I was obsessed. I sat in front of the computer for hours on end clicking refresh on Kijiji’s Livestock section. Most of my farm assets are Kijiji finds – my does, my buck, most of my chickens, Chuck the truck, even Milo. Without Kijiji I’m not certain that any of this farming business would even be possible. I had almost everything I needed on the farm, but there was one impending addition lurking in my future – a horse.
The last addition was inevitable, but it was also one that made me hesitate. Over and over again, I looked, I dreamed, and then I moved on. The few times I was tempted to reply to a horse ad I always managed to snap myself out of it before it was too late. The fewer times that I actually did reply, Troy snapped me out instead. It’s not that I didn’t want a horse – oh, I really, really did – it’s just that I knew it was a commitment of time and money and that Troy would have to be wiling to go along with the plan. I was often willing to commit myself, but committing someone else is a different ballgame all together. Especially when that person claims he doesn’t like horses.
I went a long time without a Kijiji find, but a few weeks before Easter something caught my attention, and this time I kept going back. I would write the email to the poster of the ad, re-read it, and then erase it. I probably did this 7 or 8 times. Finally, under the influence of a glass or two of wine one night, I actually pressed “send”. The next morning I got an email back with a location – the horse was in Debert – and a phone number to call. I hesitated for a couple of days, but for some reason I couldn’t let this one go. Half Newfoundland pony. Green broke. 6 years old. Gentle. Not much else to go on, far less than many other ads I’d been intrigued by. Still, intuition told me that this just might be the one. I clicked the ad over and over but I didn’t dial the number.
Two Sundays before Easter, as we prepared to drive to Truro to deliver one of the bucklings to his new owner, Troy asked, “So did you call about that horse?”
“No,” I told replied, “I haven’t.”
“Well, maybe you should. Debert is pretty close to Truro and we could swing by after we drop Sam off.”
It didn’t take me long to dial the number and arrange a visit. “it can’t hurt to just look,” Troy commented as I scribbled down the address. I figured he was hoping a visit would help relieve my obsession.
The moment I saw Willy in the flesh, I knew I was in trouble. He was the whole enchilada: solidly built, appropriately sized, an easy keeper, and most importantly, extremely friendly. As I walked around him picking up hooves and poking here and there he stood still, unrestrained in any way, letting me do what I needed. When I finished checking him out he nuzzled into my sweater and gave me the look – my heart melted and I knew that my obsession was well grounded – this was the one.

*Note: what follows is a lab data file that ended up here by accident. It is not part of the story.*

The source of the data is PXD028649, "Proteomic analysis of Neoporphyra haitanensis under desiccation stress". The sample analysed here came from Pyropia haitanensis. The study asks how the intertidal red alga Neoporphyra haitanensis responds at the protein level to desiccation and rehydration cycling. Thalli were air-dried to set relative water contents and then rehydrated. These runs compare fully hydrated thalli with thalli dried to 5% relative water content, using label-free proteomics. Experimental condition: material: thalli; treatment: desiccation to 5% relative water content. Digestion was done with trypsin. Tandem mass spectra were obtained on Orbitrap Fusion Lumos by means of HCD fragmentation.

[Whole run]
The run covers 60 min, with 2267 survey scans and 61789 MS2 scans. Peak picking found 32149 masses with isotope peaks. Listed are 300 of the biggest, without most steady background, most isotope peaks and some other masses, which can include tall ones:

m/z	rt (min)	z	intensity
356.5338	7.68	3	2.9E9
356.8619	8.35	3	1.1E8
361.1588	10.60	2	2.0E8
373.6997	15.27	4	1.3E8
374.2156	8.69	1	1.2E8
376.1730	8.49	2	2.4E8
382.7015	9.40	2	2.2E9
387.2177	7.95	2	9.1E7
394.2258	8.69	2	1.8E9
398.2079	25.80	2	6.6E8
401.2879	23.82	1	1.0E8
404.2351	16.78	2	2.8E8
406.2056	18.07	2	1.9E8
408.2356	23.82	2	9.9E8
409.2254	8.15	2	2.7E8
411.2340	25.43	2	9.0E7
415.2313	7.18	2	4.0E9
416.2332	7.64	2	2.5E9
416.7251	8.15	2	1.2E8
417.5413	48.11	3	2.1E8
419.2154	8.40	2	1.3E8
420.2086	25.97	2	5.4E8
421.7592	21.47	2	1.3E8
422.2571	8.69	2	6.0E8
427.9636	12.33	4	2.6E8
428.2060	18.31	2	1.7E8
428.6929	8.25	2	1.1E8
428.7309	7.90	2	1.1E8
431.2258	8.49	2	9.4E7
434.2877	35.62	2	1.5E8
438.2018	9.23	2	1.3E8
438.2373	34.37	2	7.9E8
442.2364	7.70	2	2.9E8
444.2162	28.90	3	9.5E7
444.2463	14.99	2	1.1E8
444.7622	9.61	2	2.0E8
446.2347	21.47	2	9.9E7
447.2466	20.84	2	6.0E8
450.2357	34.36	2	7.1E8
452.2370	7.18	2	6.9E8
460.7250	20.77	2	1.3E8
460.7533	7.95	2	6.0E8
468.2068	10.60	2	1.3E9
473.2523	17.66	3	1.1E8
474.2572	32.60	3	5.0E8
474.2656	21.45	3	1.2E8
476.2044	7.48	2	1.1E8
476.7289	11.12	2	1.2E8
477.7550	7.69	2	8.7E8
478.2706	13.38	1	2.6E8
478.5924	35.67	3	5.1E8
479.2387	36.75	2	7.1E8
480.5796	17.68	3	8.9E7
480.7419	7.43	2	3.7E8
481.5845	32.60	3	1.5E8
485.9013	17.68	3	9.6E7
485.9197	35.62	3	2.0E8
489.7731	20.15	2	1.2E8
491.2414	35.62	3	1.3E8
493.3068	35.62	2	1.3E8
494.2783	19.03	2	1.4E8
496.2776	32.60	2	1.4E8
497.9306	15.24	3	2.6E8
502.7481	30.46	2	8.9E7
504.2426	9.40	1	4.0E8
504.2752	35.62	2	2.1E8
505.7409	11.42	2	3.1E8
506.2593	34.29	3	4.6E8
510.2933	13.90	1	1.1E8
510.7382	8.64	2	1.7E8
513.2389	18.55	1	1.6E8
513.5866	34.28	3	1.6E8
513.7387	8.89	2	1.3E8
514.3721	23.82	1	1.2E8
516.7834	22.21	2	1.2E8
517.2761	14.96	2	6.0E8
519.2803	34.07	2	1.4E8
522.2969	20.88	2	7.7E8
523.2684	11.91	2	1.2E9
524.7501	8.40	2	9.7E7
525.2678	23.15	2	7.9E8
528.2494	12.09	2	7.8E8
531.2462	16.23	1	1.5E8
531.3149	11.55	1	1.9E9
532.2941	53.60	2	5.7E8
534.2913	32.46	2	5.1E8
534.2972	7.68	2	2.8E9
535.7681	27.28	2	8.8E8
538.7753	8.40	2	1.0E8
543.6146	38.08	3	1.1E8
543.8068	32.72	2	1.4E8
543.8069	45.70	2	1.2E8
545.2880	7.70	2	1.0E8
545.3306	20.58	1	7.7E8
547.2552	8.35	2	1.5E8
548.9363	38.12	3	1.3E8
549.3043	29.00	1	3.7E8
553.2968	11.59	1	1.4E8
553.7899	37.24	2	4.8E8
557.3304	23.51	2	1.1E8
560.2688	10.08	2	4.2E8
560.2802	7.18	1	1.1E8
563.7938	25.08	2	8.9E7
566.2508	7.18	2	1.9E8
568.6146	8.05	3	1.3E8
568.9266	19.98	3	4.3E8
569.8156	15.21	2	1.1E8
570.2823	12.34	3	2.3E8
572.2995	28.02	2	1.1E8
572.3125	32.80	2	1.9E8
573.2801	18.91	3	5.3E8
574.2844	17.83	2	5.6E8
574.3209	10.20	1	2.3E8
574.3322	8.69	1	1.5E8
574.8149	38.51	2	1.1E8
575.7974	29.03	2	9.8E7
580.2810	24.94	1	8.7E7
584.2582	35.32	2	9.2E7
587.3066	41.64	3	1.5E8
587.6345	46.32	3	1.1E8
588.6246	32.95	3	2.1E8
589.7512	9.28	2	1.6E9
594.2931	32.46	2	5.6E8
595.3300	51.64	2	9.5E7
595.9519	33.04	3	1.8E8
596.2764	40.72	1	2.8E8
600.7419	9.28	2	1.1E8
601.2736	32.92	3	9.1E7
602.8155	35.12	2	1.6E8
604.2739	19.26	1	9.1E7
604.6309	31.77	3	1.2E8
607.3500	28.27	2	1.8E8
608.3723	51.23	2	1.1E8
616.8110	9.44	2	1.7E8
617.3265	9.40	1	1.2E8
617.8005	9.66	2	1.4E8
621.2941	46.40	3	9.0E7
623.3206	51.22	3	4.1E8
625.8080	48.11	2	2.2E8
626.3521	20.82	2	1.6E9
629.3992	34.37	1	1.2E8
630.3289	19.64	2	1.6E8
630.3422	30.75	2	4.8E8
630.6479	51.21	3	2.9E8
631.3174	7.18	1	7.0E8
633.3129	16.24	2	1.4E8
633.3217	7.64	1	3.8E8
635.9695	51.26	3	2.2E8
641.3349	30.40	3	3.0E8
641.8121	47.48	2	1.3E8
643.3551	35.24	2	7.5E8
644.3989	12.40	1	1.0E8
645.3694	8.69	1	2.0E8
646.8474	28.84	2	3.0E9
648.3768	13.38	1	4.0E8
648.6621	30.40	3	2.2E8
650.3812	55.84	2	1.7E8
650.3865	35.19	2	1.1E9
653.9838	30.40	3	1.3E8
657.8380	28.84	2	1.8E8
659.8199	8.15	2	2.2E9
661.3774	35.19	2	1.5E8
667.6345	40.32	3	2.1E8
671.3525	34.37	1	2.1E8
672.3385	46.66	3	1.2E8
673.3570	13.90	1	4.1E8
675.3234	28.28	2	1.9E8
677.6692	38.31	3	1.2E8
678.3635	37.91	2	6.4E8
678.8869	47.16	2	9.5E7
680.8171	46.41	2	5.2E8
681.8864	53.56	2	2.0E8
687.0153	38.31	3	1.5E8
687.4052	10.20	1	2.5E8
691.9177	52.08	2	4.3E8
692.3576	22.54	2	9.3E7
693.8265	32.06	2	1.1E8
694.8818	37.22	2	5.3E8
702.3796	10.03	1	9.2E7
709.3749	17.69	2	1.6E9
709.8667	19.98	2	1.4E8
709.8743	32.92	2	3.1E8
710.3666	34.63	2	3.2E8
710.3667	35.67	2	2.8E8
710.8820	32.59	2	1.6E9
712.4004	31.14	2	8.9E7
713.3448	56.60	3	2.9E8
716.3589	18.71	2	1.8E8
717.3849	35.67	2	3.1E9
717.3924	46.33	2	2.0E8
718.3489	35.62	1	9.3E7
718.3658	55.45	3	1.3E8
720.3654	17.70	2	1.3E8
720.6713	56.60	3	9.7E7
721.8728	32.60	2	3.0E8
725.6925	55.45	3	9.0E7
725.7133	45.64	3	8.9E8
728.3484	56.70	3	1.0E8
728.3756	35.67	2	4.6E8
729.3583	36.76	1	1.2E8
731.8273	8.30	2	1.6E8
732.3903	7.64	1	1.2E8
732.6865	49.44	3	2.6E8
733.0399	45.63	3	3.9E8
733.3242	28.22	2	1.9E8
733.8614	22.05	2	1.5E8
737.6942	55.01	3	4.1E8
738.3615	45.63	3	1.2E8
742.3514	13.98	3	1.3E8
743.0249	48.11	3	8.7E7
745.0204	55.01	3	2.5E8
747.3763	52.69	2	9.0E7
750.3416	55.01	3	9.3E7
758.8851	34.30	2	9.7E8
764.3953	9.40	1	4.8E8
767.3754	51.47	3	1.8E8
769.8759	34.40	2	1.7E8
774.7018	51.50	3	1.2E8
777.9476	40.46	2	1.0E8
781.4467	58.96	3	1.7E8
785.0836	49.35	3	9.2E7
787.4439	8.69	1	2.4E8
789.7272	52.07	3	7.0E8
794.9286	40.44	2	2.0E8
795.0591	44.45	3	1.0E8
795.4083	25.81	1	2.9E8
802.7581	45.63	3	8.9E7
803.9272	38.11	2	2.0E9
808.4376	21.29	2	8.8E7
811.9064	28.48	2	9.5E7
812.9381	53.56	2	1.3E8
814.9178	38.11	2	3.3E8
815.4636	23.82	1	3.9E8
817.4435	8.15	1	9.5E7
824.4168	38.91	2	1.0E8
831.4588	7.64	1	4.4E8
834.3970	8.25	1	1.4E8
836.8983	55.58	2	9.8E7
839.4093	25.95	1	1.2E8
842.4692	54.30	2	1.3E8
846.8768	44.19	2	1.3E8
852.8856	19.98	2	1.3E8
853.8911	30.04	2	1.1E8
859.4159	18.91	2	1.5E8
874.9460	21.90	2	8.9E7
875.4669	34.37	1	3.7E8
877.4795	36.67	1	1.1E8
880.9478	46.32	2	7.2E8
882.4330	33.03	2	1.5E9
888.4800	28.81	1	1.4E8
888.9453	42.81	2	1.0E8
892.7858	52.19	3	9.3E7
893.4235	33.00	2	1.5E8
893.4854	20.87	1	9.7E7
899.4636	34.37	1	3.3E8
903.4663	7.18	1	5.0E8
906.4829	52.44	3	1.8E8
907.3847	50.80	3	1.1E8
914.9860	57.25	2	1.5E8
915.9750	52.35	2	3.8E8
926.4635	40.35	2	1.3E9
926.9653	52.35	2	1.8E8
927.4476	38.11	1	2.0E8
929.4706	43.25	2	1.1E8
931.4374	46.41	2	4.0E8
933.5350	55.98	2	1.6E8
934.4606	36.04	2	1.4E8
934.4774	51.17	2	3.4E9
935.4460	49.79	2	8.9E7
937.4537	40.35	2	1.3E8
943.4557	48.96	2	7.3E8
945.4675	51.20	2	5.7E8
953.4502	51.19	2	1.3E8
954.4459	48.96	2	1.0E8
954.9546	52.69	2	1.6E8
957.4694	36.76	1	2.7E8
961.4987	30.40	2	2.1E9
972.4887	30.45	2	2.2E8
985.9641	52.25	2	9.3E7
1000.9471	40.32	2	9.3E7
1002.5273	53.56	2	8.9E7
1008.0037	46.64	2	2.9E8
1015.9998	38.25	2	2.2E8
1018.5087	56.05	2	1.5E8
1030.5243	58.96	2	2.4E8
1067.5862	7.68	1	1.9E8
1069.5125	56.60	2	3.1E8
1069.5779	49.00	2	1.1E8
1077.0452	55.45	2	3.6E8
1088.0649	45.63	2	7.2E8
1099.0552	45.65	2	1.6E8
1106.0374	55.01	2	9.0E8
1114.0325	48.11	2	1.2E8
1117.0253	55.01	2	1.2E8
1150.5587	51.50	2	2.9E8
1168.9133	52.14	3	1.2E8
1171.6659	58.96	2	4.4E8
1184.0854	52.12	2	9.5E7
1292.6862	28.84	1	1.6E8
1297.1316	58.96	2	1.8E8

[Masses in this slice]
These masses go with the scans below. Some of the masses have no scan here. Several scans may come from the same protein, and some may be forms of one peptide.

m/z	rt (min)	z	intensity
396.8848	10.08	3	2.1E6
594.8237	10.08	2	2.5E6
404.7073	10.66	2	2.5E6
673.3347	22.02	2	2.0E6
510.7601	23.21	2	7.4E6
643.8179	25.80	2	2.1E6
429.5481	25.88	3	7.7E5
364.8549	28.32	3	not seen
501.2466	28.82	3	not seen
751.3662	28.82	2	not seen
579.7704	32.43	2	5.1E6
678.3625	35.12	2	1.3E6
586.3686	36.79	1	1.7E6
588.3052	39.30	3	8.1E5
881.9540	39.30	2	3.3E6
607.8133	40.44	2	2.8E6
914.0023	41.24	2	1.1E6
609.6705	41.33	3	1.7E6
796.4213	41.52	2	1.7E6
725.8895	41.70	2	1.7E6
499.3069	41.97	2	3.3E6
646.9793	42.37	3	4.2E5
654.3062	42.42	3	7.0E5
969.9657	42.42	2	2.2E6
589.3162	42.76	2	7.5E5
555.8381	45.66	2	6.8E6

“Are you in a hurry to get rid of him? We’ll need to talk about this before I can commit,” I told Willy’s owners. “I’ll give you a call and let you know what we decide.” I motioned to my husband to head back to the car.
Troy gave me the hairy eyeball. “You’re going to buy him, that’s obvious” he said, “There’s nothing to discuss – just do it.”
“I’ll need a couple of weeks to get a stall ready and arrange for help trailering him,” I gulped. I arranged to send a deposit and minutes later we were on our way home and I owned a horse.
Willy came home on Easter weekend. Although I was prepared for a fight with the trailer, he walked on first try. In all my years of horses I had never seen a horse load so easily. Over the next few days I led him around the property and found him to be mostly unflappable – we stood by the road as trucks and cars and even snowplows blew by. He didn’t even twitch an ear. Although he apparently hadn’t been ridden in over a year, I was starting to suspect that hopping on his back was going to be a piece of cake. A week later, once he had settled in, I gave it a shot. No way no how was he prepared to let me mount. It looked like I had my work cut out for me after all.
Fast forward 5 weeks. I’ve spent countless hours lunging, desensitizing, saddling and bridling. Willy took it all in stride and seemed to get a little bit more tolerant with each session. Finally, yesterday, I decided he was ready. I took him across the street to Colin and Sherri’s nice big sandy arena, and with their help and a million butterflies bouncing off the walls of my stomach, I put my foot in the stirrup and mounted my horse. Willy was a little unsure at first, but it wasn’t long before I was riding in circles around Sherri as she held the lunge line for security. I didn’t end up on the ground, and no bucking, rearing or bolting occurred. I was prepared for the worst, but apparently, my extensive ground work payed off. No mangling. Yay!
Willy and I still have a long way to go, but from here on in I’m hoping things will just get easier and easier. I’m working towards a bomb-proof horse and my gut tells me that with a little effort on my part, that’s not too far away. Best of all, while I’ve been working on Willy, he’s been working on Troy. The man who used to claim he didn’t like horses is now glancing at horse ads on Kijiji himself and asking me, “Is that my horse?”
I’m pretty sure that when it is, we’ll just know.